A Look at the Roles Little People Played in Hollywood according to Felix Silla

13 Oct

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When the credits roll at the end of a favourite movie or a much loved television program from the late 60’s to early 80’s, don’t blink otherwise the name Felix Silla may get missed. This stunt performer and actor has been in many productions since finding his way into the scene back in 1963. There were not many folks of his small stature who found regular work in the entertainment industry, and he can be counted as one of the few who stuck it out until his decision in 1995 to retire.

In what he experienced in this business, a lot can be said about how little people were treated. Ever since The Wizard of Oz, treatment of these individuals as extras and bit players in productions were not nice. Good or bad, what he experienced can make for a great memoir that looks at an industry that was constantly changing with the times. Before he became a recognized name, he was a performer for Ringling Bros. When he grew tired of touring, he went to work with a company that did publicity for the circus in Los Angeles in the early 60’s. He recalled that one day, a gentleman from MGM visited the office and said that they’re looking for little people to do some work. He suggested that Silla should go down to see what can happen.

“I didn’t have a car back then, so a friend drove me there and I got picked to be the stunt guy for a little boy in a movie which was originally titled Moon Walk and later changed to A Ticklish Affair (1963). That’s how I started in the business,” said Silla.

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This young man did more work as an extra and stunt performer than as a actor. Eventually, the parts where he had speaking roles did slowly trickle in. There was a long standing tradition where it was believed that little people simply belonged in the circus as side-show acts. There were a few movies made in the early days of Hollywood which reinforced the idea. In the horror film tradition, Freaks (1932) took the concept to a dark level and in the Western musical, The Terror of Tiny Town (1938) the idea was treated as a gimmick. Producer Jed Buell was said to be so parsimonious that a member of the crew commented, “If they cut the budget any more, they’ll have to make all the actors midgets.” (Slide, Anthony. Hollywood Unknowns, p.221). Everything in this product was built to scale or miniatures were used.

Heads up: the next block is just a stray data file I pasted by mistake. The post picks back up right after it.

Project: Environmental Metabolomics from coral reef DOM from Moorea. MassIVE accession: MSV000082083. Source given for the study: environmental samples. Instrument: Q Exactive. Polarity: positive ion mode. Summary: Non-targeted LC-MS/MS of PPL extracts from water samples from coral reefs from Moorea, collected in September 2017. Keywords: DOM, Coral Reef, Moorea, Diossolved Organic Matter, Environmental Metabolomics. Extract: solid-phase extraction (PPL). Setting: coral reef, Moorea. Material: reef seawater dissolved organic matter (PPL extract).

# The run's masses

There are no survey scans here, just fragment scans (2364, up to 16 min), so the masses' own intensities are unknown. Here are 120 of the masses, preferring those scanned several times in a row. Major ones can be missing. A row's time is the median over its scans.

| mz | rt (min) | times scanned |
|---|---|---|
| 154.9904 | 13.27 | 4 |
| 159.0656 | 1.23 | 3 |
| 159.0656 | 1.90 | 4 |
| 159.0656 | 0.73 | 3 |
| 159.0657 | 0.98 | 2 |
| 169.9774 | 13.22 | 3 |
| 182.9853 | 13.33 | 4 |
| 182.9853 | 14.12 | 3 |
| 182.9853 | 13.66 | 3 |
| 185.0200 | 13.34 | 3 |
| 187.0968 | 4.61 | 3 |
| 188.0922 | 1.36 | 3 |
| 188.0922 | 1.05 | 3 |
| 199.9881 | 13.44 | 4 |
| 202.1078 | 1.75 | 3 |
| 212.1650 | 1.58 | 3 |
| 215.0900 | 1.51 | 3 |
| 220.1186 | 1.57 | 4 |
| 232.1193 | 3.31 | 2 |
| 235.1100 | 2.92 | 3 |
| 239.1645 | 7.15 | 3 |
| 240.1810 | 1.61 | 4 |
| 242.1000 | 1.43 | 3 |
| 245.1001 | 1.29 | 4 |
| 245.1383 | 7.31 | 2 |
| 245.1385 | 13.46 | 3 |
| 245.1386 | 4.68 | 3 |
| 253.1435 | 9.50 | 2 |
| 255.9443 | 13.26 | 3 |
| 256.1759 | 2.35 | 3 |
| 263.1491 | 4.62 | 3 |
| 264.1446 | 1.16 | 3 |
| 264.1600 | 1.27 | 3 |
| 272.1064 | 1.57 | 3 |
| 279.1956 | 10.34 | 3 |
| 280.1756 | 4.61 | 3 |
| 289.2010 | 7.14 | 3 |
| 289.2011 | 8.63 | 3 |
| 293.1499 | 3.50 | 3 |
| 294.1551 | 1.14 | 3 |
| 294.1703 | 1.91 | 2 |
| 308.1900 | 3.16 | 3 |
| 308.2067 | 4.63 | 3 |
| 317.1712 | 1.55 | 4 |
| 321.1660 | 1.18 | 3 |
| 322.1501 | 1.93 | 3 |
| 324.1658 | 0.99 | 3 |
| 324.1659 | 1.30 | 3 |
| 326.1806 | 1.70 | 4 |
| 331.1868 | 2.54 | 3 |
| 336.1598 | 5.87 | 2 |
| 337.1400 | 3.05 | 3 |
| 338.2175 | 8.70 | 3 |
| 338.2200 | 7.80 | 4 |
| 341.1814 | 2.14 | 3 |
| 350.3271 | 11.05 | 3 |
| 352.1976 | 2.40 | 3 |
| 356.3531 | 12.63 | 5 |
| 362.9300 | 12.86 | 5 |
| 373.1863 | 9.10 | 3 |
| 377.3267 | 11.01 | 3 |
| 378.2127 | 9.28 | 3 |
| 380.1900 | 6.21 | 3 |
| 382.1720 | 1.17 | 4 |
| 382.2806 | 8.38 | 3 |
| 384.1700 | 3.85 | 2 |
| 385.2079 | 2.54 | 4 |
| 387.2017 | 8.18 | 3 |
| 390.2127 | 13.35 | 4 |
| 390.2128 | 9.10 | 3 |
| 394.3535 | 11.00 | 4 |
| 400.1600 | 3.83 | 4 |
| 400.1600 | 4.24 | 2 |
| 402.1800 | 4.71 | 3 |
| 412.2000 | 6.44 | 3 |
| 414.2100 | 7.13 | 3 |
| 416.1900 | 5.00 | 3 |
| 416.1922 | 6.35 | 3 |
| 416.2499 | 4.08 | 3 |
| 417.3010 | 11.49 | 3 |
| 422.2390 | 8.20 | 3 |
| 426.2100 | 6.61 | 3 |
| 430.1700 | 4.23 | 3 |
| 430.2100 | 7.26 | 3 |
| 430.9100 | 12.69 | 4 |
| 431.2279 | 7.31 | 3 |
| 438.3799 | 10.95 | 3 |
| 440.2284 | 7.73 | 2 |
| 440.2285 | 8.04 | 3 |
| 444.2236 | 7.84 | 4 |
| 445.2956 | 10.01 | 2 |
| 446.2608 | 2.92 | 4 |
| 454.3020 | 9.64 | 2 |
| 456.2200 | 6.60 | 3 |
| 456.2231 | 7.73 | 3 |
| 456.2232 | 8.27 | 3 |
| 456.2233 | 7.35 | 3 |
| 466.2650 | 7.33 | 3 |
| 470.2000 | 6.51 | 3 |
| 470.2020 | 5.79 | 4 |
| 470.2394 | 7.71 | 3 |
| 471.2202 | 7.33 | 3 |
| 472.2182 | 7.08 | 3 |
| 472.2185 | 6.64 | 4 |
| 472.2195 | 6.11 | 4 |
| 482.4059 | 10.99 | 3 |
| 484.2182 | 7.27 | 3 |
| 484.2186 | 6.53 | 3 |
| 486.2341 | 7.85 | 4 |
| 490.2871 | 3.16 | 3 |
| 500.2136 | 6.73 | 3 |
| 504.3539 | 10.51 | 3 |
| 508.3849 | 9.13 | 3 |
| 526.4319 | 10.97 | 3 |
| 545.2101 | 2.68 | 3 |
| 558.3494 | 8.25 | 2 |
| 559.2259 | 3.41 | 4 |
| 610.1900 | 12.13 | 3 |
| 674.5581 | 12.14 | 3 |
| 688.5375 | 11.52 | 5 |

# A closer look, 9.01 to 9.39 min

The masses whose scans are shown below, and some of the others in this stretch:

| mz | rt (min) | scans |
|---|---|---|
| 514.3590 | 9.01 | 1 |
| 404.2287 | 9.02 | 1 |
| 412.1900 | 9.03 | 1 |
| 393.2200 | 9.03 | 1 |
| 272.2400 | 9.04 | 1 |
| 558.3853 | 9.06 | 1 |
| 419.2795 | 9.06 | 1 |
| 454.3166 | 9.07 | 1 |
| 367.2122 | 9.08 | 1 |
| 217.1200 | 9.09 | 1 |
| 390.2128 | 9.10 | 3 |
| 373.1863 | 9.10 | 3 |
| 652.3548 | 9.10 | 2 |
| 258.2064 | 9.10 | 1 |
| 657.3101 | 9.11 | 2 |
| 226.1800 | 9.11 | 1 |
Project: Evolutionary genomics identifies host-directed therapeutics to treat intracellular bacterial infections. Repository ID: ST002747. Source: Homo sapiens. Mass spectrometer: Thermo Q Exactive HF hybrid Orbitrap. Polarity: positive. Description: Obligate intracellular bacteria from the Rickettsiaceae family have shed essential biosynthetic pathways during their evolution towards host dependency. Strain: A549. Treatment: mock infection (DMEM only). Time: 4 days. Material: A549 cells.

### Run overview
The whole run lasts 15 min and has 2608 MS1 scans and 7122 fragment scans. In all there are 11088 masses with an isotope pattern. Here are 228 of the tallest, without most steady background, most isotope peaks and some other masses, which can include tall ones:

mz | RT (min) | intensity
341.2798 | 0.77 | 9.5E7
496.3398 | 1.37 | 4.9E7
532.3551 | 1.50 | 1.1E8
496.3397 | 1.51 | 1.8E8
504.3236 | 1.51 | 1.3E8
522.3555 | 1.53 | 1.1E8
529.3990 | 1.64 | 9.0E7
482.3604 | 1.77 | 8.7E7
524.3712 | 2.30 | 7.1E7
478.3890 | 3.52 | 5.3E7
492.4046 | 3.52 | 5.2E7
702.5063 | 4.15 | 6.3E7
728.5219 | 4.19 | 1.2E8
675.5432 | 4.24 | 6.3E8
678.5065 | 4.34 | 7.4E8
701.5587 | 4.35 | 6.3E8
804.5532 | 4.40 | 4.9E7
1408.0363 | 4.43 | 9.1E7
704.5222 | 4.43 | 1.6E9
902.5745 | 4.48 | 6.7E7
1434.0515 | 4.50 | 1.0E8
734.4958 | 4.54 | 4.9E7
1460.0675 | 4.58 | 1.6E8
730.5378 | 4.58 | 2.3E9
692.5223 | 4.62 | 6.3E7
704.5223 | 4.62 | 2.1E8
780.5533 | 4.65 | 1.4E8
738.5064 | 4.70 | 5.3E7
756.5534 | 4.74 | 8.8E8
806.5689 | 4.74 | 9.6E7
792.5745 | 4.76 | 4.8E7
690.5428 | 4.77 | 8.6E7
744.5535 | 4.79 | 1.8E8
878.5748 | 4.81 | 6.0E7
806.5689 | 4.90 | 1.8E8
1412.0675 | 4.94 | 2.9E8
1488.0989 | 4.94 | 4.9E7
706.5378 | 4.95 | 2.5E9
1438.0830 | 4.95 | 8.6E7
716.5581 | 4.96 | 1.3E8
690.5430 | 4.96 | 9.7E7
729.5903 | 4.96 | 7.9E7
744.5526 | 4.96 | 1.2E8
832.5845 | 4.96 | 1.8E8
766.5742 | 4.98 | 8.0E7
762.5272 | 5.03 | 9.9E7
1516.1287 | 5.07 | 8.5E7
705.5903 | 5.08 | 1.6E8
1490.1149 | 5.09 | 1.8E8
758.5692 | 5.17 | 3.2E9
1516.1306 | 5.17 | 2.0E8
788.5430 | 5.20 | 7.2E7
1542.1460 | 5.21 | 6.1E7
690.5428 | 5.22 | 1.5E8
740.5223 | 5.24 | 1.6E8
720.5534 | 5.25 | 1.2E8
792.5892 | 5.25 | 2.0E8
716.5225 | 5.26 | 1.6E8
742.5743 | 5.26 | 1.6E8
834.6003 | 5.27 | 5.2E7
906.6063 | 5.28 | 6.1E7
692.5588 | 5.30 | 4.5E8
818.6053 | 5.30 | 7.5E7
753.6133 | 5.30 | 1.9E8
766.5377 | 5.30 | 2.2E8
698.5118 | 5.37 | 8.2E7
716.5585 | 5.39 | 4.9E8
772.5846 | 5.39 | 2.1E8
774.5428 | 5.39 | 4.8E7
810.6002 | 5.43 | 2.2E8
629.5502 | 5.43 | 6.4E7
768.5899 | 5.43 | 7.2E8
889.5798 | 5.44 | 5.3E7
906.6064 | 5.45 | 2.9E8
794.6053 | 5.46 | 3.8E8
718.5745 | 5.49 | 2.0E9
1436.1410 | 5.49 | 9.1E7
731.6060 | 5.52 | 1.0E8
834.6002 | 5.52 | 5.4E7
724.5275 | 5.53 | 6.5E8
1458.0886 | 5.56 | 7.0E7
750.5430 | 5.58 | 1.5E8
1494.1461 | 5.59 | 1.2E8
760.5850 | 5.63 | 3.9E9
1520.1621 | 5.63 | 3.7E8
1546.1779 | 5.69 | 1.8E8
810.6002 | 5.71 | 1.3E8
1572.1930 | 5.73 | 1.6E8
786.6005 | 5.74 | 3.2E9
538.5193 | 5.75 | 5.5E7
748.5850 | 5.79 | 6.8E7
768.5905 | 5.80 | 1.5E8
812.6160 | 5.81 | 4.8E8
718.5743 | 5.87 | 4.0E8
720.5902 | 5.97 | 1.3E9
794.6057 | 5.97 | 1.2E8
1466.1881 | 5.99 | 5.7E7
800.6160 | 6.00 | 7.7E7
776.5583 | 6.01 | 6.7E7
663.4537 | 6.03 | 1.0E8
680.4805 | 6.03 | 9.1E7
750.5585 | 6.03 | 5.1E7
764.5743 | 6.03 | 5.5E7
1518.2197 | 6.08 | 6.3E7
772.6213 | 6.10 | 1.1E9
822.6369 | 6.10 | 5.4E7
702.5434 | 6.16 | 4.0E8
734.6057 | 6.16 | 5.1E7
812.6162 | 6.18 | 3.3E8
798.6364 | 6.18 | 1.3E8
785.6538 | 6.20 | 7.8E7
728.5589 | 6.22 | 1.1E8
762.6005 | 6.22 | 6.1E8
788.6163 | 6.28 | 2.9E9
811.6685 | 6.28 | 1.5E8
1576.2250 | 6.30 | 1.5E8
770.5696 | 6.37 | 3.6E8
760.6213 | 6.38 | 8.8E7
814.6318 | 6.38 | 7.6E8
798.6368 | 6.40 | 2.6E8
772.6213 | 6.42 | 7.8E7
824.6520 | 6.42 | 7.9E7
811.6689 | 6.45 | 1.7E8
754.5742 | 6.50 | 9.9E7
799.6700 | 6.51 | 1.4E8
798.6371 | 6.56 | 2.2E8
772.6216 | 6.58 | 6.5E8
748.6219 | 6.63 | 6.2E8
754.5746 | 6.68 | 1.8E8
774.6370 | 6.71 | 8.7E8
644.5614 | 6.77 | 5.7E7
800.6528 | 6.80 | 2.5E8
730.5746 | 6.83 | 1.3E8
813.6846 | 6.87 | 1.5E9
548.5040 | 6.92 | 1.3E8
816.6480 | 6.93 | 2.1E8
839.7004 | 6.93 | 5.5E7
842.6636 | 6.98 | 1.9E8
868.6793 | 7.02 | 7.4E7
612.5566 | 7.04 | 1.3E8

These folks did not really come into one’s own until after Wizard of Oz (1939) was made and they were recognized by the Screen Extra’s Guild, Both Billy Curtis and Billy Barty were big figures in the industry in the 40’s and 50’s. Barty helped form the Little People of America in 1957 to provide support to individuals with dwarfism and their families. This group’s reach was not just for those living in Hollywood, but also to raise awareness.

“Sometimes they [the producers] wanted to exploit little people for funny things. I don’t like to do things like that — to be made fun of. There’s nothing wrong with me; just because I’m smaller than anybody else, I’m still human. The thing is that there was a time where the producers didn’t have any idea that little people could act.” said Silla.

At least since the late 40’s, little people were used quite often as stand-ins for children because it saved the studios money (Slide, Anthony. Hollywood Unknowns, p.222). This policy has not changed even when Silla came into the scene. He was doubling for a lot of children in the 60’s and 70’s. He recalled, “Everything I’ve done was doing stunt work and doubling for kids because they weren’t allowed to do dangerous work. And now everything has changed. Some of the stunt people are kids doubling for other kids and I think that should be illegal because they are putting little people out of work.”

Interestingly enough, Curtis led a drive in 1970 to give little people full membership in the Screen Actors Guild. The petition worked but in 2007, a report in USA Today revealed that 125 short actors who are members still feel that they are being pigeonholed by producers, directors and screenwriters (1). Since publication of this article, there have been improvements. But for those performers who are still struggling, it’s a different world when compared to what Felix Silla and his peers dealt with. In Silla’s experience, he knew where the work was. There was more demand for little people to work in costume.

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“I worked with Sid and Marty Kroftt in H.R. Pufnstuf. It had many characters and not enough actors to fill the roles. What we did was to run around like chickens with our heads cut off because we had to quickly take off one suit and put on another costume,” Silla remembered. “We used to double up a lot.”